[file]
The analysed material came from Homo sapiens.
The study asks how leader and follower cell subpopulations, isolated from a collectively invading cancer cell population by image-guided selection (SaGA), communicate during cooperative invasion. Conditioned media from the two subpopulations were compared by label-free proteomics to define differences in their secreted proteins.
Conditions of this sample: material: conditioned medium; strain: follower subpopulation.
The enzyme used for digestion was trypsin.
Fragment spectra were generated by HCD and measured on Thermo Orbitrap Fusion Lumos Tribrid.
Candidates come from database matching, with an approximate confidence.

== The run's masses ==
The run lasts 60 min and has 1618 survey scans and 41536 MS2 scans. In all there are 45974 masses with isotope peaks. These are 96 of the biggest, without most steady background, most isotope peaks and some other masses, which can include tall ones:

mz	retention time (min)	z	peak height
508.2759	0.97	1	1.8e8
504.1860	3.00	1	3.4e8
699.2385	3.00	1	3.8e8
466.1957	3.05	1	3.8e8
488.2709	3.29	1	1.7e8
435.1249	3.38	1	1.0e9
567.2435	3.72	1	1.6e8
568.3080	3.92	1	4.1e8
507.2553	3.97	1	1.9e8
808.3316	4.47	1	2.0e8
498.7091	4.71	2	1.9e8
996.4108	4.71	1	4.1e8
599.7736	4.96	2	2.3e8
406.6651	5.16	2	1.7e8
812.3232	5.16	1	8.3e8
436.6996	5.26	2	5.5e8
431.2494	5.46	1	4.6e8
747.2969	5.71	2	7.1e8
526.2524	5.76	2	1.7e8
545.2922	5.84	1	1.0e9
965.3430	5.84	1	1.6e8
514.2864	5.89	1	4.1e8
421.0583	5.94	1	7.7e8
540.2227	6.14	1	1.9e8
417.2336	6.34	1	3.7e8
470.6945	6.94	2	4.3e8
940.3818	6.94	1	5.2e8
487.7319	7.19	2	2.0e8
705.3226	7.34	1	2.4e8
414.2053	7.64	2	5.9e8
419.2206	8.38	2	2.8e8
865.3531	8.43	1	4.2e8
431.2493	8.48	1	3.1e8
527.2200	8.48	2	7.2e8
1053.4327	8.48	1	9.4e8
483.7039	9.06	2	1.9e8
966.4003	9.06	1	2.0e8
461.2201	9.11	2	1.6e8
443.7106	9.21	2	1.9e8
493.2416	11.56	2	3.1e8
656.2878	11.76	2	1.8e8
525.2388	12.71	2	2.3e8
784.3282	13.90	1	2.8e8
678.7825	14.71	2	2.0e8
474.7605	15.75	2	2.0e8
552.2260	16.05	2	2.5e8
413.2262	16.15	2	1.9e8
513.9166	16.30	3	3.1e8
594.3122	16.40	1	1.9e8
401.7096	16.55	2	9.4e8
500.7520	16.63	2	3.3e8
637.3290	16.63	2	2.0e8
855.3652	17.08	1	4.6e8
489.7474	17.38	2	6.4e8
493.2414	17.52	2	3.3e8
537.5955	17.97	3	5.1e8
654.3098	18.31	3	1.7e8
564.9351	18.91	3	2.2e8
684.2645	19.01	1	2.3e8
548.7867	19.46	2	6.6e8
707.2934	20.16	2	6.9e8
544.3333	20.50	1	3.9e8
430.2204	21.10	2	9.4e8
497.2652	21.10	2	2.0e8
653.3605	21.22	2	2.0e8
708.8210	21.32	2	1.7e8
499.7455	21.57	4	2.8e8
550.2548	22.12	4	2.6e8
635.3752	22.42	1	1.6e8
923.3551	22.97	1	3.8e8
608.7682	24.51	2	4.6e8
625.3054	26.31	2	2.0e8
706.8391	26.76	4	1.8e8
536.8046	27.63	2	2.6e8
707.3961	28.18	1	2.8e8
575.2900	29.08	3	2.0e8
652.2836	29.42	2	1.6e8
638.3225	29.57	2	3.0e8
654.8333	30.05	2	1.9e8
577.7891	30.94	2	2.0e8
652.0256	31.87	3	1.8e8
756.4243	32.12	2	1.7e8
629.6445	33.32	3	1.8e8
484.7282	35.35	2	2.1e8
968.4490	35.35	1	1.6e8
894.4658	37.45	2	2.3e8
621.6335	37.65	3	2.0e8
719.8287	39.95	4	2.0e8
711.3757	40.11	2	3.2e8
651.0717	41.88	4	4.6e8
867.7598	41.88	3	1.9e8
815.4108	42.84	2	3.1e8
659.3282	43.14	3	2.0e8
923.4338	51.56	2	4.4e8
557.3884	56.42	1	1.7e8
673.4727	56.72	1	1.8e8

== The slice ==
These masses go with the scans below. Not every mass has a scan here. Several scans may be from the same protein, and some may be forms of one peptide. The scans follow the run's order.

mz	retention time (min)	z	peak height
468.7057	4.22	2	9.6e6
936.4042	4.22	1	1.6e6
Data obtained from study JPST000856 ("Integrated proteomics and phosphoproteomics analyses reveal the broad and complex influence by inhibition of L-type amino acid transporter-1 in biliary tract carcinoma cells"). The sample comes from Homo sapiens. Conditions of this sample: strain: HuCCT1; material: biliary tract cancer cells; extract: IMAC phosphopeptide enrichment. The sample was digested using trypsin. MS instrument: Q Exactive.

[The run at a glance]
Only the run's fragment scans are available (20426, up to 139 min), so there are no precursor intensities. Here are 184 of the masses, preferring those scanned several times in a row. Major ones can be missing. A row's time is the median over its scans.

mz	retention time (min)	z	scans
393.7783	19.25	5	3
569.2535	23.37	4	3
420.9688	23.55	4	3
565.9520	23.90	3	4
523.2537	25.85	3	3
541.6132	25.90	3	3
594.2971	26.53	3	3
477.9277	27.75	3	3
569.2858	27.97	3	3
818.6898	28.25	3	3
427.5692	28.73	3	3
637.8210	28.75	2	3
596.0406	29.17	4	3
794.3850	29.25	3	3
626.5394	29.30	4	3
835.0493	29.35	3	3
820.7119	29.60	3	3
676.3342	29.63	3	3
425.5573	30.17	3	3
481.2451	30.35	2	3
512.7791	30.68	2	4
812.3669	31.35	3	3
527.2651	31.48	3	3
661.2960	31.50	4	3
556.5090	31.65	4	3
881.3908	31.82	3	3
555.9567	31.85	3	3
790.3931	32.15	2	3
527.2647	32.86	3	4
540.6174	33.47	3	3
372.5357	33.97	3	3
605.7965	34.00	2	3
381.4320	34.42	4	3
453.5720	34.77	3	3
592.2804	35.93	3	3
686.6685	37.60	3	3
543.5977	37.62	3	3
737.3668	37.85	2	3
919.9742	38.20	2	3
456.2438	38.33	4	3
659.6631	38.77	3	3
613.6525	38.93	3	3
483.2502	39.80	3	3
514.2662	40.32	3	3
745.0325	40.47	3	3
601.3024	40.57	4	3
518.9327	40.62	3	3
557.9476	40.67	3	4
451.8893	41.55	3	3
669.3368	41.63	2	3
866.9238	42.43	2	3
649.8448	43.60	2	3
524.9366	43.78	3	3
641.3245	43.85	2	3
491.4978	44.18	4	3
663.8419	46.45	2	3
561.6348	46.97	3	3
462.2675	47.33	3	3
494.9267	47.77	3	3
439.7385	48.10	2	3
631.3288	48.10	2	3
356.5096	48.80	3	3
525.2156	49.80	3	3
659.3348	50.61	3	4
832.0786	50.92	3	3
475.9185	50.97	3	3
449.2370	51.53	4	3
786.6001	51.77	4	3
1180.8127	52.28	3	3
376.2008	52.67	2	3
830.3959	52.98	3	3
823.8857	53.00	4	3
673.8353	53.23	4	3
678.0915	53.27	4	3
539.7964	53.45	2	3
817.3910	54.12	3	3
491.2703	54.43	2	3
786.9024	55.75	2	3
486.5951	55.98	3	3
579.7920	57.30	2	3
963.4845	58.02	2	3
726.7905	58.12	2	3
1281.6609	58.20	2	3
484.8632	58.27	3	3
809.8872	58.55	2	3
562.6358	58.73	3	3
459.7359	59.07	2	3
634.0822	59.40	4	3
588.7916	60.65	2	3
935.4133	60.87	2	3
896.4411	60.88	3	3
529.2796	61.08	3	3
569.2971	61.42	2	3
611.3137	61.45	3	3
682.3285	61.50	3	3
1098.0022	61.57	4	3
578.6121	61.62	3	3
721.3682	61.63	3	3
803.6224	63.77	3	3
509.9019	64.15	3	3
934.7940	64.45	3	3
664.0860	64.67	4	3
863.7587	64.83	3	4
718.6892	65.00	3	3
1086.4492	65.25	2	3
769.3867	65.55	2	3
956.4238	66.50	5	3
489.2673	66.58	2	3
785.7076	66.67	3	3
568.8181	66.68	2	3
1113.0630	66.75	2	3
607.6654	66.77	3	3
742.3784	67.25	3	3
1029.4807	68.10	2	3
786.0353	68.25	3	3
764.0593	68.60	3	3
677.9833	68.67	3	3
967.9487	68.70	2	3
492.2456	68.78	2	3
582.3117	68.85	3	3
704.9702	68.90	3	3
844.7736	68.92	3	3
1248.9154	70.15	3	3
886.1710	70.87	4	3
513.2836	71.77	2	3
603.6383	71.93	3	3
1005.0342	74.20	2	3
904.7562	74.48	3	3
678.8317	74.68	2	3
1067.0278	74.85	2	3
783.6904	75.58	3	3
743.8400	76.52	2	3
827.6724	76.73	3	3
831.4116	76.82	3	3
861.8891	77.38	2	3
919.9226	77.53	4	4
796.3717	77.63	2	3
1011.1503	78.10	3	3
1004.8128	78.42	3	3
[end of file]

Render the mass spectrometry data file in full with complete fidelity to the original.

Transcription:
The analysed material came from Homo sapiens.
The study asks how leader and follower cell subpopulations, isolated from a collectively invading cancer cell population by image-guided selection (SaGA), communicate during cooperative invasion. Conditioned media from the two subpopulations were compared by label-free proteomics to define differences in their secreted proteins.
Conditions of this sample: material: conditioned medium; strain: follower subpopulation.
The enzyme used for digestion was trypsin.
Fragment spectra were generated by HCD and measured on Thermo Orbitrap Fusion Lumos Tribrid.
Candidates come from database matching, with an approximate confidence.

== The run's masses ==
The run lasts 60 min and has 1618 survey scans and 41536 MS2 scans. In all there are 45974 masses with isotope peaks. These are 96 of the biggest, without most steady background, most isotope peaks and some other masses, which can include tall ones:

mz	retention time (min)	z	peak height
508.2759	0.97	1	1.8e8
504.1860	3.00	1	3.4e8
699.2385	3.00	1	3.8e8
466.1957	3.05	1	3.8e8
488.2709	3.29	1	1.7e8
435.1249	3.38	1	1.0e9
567.2435	3.72	1	1.6e8
568.3080	3.92	1	4.1e8
507.2553	3.97	1	1.9e8
808.3316	4.47	1	2.0e8
498.7091	4.71	2	1.9e8
996.4108	4.71	1	4.1e8
599.7736	4.96	2	2.3e8
406.6651	5.16	2	1.7e8
812.3232	5.16	1	8.3e8
436.6996	5.26	2	5.5e8
431.2494	5.46	1	4.6e8
747.2969	5.71	2	7.1e8
526.2524	5.76	2	1.7e8
545.2922	5.84	1	1.0e9
965.3430	5.84	1	1.6e8
514.2864	5.89	1	4.1e8
421.0583	5.94	1	7.7e8
540.2227	6.14	1	1.9e8
417.2336	6.34	1	3.7e8
470.6945	6.94	2	4.3e8
940.3818	6.94	1	5.2e8
487.7319	7.19	2	2.0e8
705.3226	7.34	1	2.4e8
414.2053	7.64	2	5.9e8
419.2206	8.38	2	2.8e8
865.3531	8.43	1	4.2e8
431.2493	8.48	1	3.1e8
527.2200	8.48	2	7.2e8
1053.4327	8.48	1	9.4e8
483.7039	9.06	2	1.9e8
966.4003	9.06	1	2.0e8
461.2201	9.11	2	1.6e8
443.7106	9.21	2	1.9e8
493.2416	11.56	2	3.1e8
656.2878	11.76	2	1.8e8
525.2388	12.71	2	2.3e8
784.3282	13.90	1	2.8e8
678.7825	14.71	2	2.0e8
474.7605	15.75	2	2.0e8
552.2260	16.05	2	2.5e8
413.2262	16.15	2	1.9e8
513.9166	16.30	3	3.1e8
594.3122	16.40	1	1.9e8
401.7096	16.55	2	9.4e8
500.7520	16.63	2	3.3e8
637.3290	16.63	2	2.0e8
855.3652	17.08	1	4.6e8
489.7474	17.38	2	6.4e8
493.2414	17.52	2	3.3e8
537.5955	17.97	3	5.1e8
654.3098	18.31	3	1.7e8
564.9351	18.91	3	2.2e8
684.2645	19.01	1	2.3e8
548.7867	19.46	2	6.6e8
707.2934	20.16	2	6.9e8
544.3333	20.50	1	3.9e8
430.2204	21.10	2	9.4e8
497.2652	21.10	2	2.0e8
653.3605	21.22	2	2.0e8
708.8210	21.32	2	1.7e8
499.7455	21.57	4	2.8e8
550.2548	22.12	4	2.6e8
635.3752	22.42	1	1.6e8
923.3551	22.97	1	3.8e8
608.7682	24.51	2	4.6e8
625.3054	26.31	2	2.0e8
706.8391	26.76	4	1.8e8
536.8046	27.63	2	2.6e8
707.3961	28.18	1	2.8e8
575.2900	29.08	3	2.0e8
652.2836	29.42	2	1.6e8
638.3225	29.57	2	3.0e8
654.8333	30.05	2	1.9e8
577.7891	30.94	2	2.0e8
652.0256	31.87	3	1.8e8
756.4243	32.12	2	1.7e8
629.6445	33.32	3	1.8e8
484.7282	35.35	2	2.1e8
968.4490	35.35	1	1.6e8
894.4658	37.45	2	2.3e8
621.6335	37.65	3	2.0e8
719.8287	39.95	4	2.0e8
711.3757	40.11	2	3.2e8
651.0717	41.88	4	4.6e8
867.7598	41.88	3	1.9e8
815.4108	42.84	2	3.1e8
659.3282	43.14	3	2.0e8
923.4338	51.56	2	4.4e8
557.3884	56.42	1	1.7e8
673.4727	56.72	1	1.8e8

== The slice ==
These masses go with the scans below. Not every mass has a scan here. Several scans may be from the same protein, and some may be forms of one peptide. The scans follow the run's order.

mz	retention time (min)	z	peak height
468.7057	4.22	2	9.6e6
936.4042	4.22	1	1.6e6
Data obtained from study JPST000856 ("Integrated proteomics and phosphoproteomics analyses reveal the broad and complex influence by inhibition of L-type amino acid transporter-1 in biliary tract carcinoma cells"). The sample comes from Homo sapiens. Conditions of this sample: strain: HuCCT1; material: biliary tract cancer cells; extract: IMAC phosphopeptide enrichment. The sample was digested using trypsin. MS instrument: Q Exactive.

[The run at a glance]
Only the run's fragment scans are available (20426, up to 139 min), so there are no precursor intensities. Here are 184 of the masses, preferring those scanned several times in a row. Major ones can be missing. A row's time is the median over its scans.

mz	retention time (min)	z	scans
393.7783	19.25	5	3
569.2535	23.37	4	3
420.9688	23.55	4	3
565.9520	23.90	3	4
523.2537	25.85	3	3
541.6132	25.90	3	3
594.2971	26.53	3	3
477.9277	27.75	3	3
569.2858	27.97	3	3
818.6898	28.25	3	3
427.5692	28.73	3	3
637.8210	28.75	2	3
596.0406	29.17	4	3
794.3850	29.25	3	3
626.5394	29.30	4	3
835.0493	29.35	3	3
820.7119	29.60	3	3
676.3342	29.63	3	3
425.5573	30.17	3	3
481.2451	30.35	2	3
512.7791	30.68	2	4
812.3669	31.35	3	3
527.2651	31.48	3	3
661.2960	31.50	4	3
556.5090	31.65	4	3
881.3908	31.82	3	3
555.9567	31.85	3	3
790.3931	32.15	2	3
527.2647	32.86	3	4
540.6174	33.47	3	3
372.5357	33.97	3	3
605.7965	34.00	2	3
381.4320	34.42	4	3
453.5720	34.77	3	3
592.2804	35.93	3	3
686.6685	37.60	3	3
543.5977	37.62	3	3
737.3668	37.85	2	3
919.9742	38.20	2	3
456.2438	38.33	4	3
659.6631	38.77	3	3
613.6525	38.93	3	3
483.2502	39.80	3	3
514.2662	40.32	3	3
745.0325	40.47	3	3
601.3024	40.57	4	3
518.9327	40.62	3	3
557.9476	40.67	3	4
451.8893	41.55	3	3
669.3368	41.63	2	3
866.9238	42.43	2	3
649.8448	43.60	2	3
524.9366	43.78	3	3
641.3245	43.85	2	3
491.4978	44.18	4	3
663.8419	46.45	2	3
561.6348	46.97	3	3
462.2675	47.33	3	3
494.9267	47.77	3	3
439.7385	48.10	2	3
631.3288	48.10	2	3
356.5096	48.80	3	3
525.2156	49.80	3	3
659.3348	50.61	3	4
832.0786	50.92	3	3
475.9185	50.97	3	3
449.2370	51.53	4	3
786.6001	51.77	4	3
1180.8127	52.28	3	3
376.2008	52.67	2	3
830.3959	52.98	3	3
823.8857	53.00	4	3
673.8353	53.23	4	3
678.0915	53.27	4	3
539.7964	53.45	2	3
817.3910	54.12	3	3
491.2703	54.43	2	3
786.9024	55.75	2	3
486.5951	55.98	3	3
579.7920	57.30	2	3
963.4845	58.02	2	3
726.7905	58.12	2	3
1281.6609	58.20	2	3
484.8632	58.27	3	3
809.8872	58.55	2	3
562.6358	58.73	3	3
459.7359	59.07	2	3
634.0822	59.40	4	3
588.7916	60.65	2	3
935.4133	60.87	2	3
896.4411	60.88	3	3
529.2796	61.08	3	3
569.2971	61.42	2	3
611.3137	61.45	3	3
682.3285	61.50	3	3
1098.0022	61.57	4	3
578.6121	61.62	3	3
721.3682	61.63	3	3
803.6224	63.77	3	3
509.9019	64.15	3	3
934.7940	64.45	3	3
664.0860	64.67	4	3
863.7587	64.83	3	4
718.6892	65.00	3	3
1086.4492	65.25	2	3
769.3867	65.55	2	3
956.4238	66.50	5	3
489.2673	66.58	2	3
785.7076	66.67	3	3
568.8181	66.68	2	3
1113.0630	66.75	2	3
607.6654	66.77	3	3
742.3784	67.25	3	3
1029.4807	68.10	2	3
786.0353	68.25	3	3
764.0593	68.60	3	3
677.9833	68.67	3	3
967.9487	68.70	2	3
492.2456	68.78	2	3
582.3117	68.85	3	3
704.9702	68.90	3	3
844.7736	68.92	3	3
1248.9154	70.15	3	3
886.1710	70.87	4	3
513.2836	71.77	2	3
603.6383	71.93	3	3
1005.0342	74.20	2	3
904.7562	74.48	3	3
678.8317	74.68	2	3
1067.0278	74.85	2	3
783.6904	75.58	3	3
743.8400	76.52	2	3
827.6724	76.73	3	3
831.4116	76.82	3	3
861.8891	77.38	2	3
919.9226	77.53	4	4
796.3717	77.63	2	3
1011.1503	78.10	3	3
1004.8128	78.42	3	3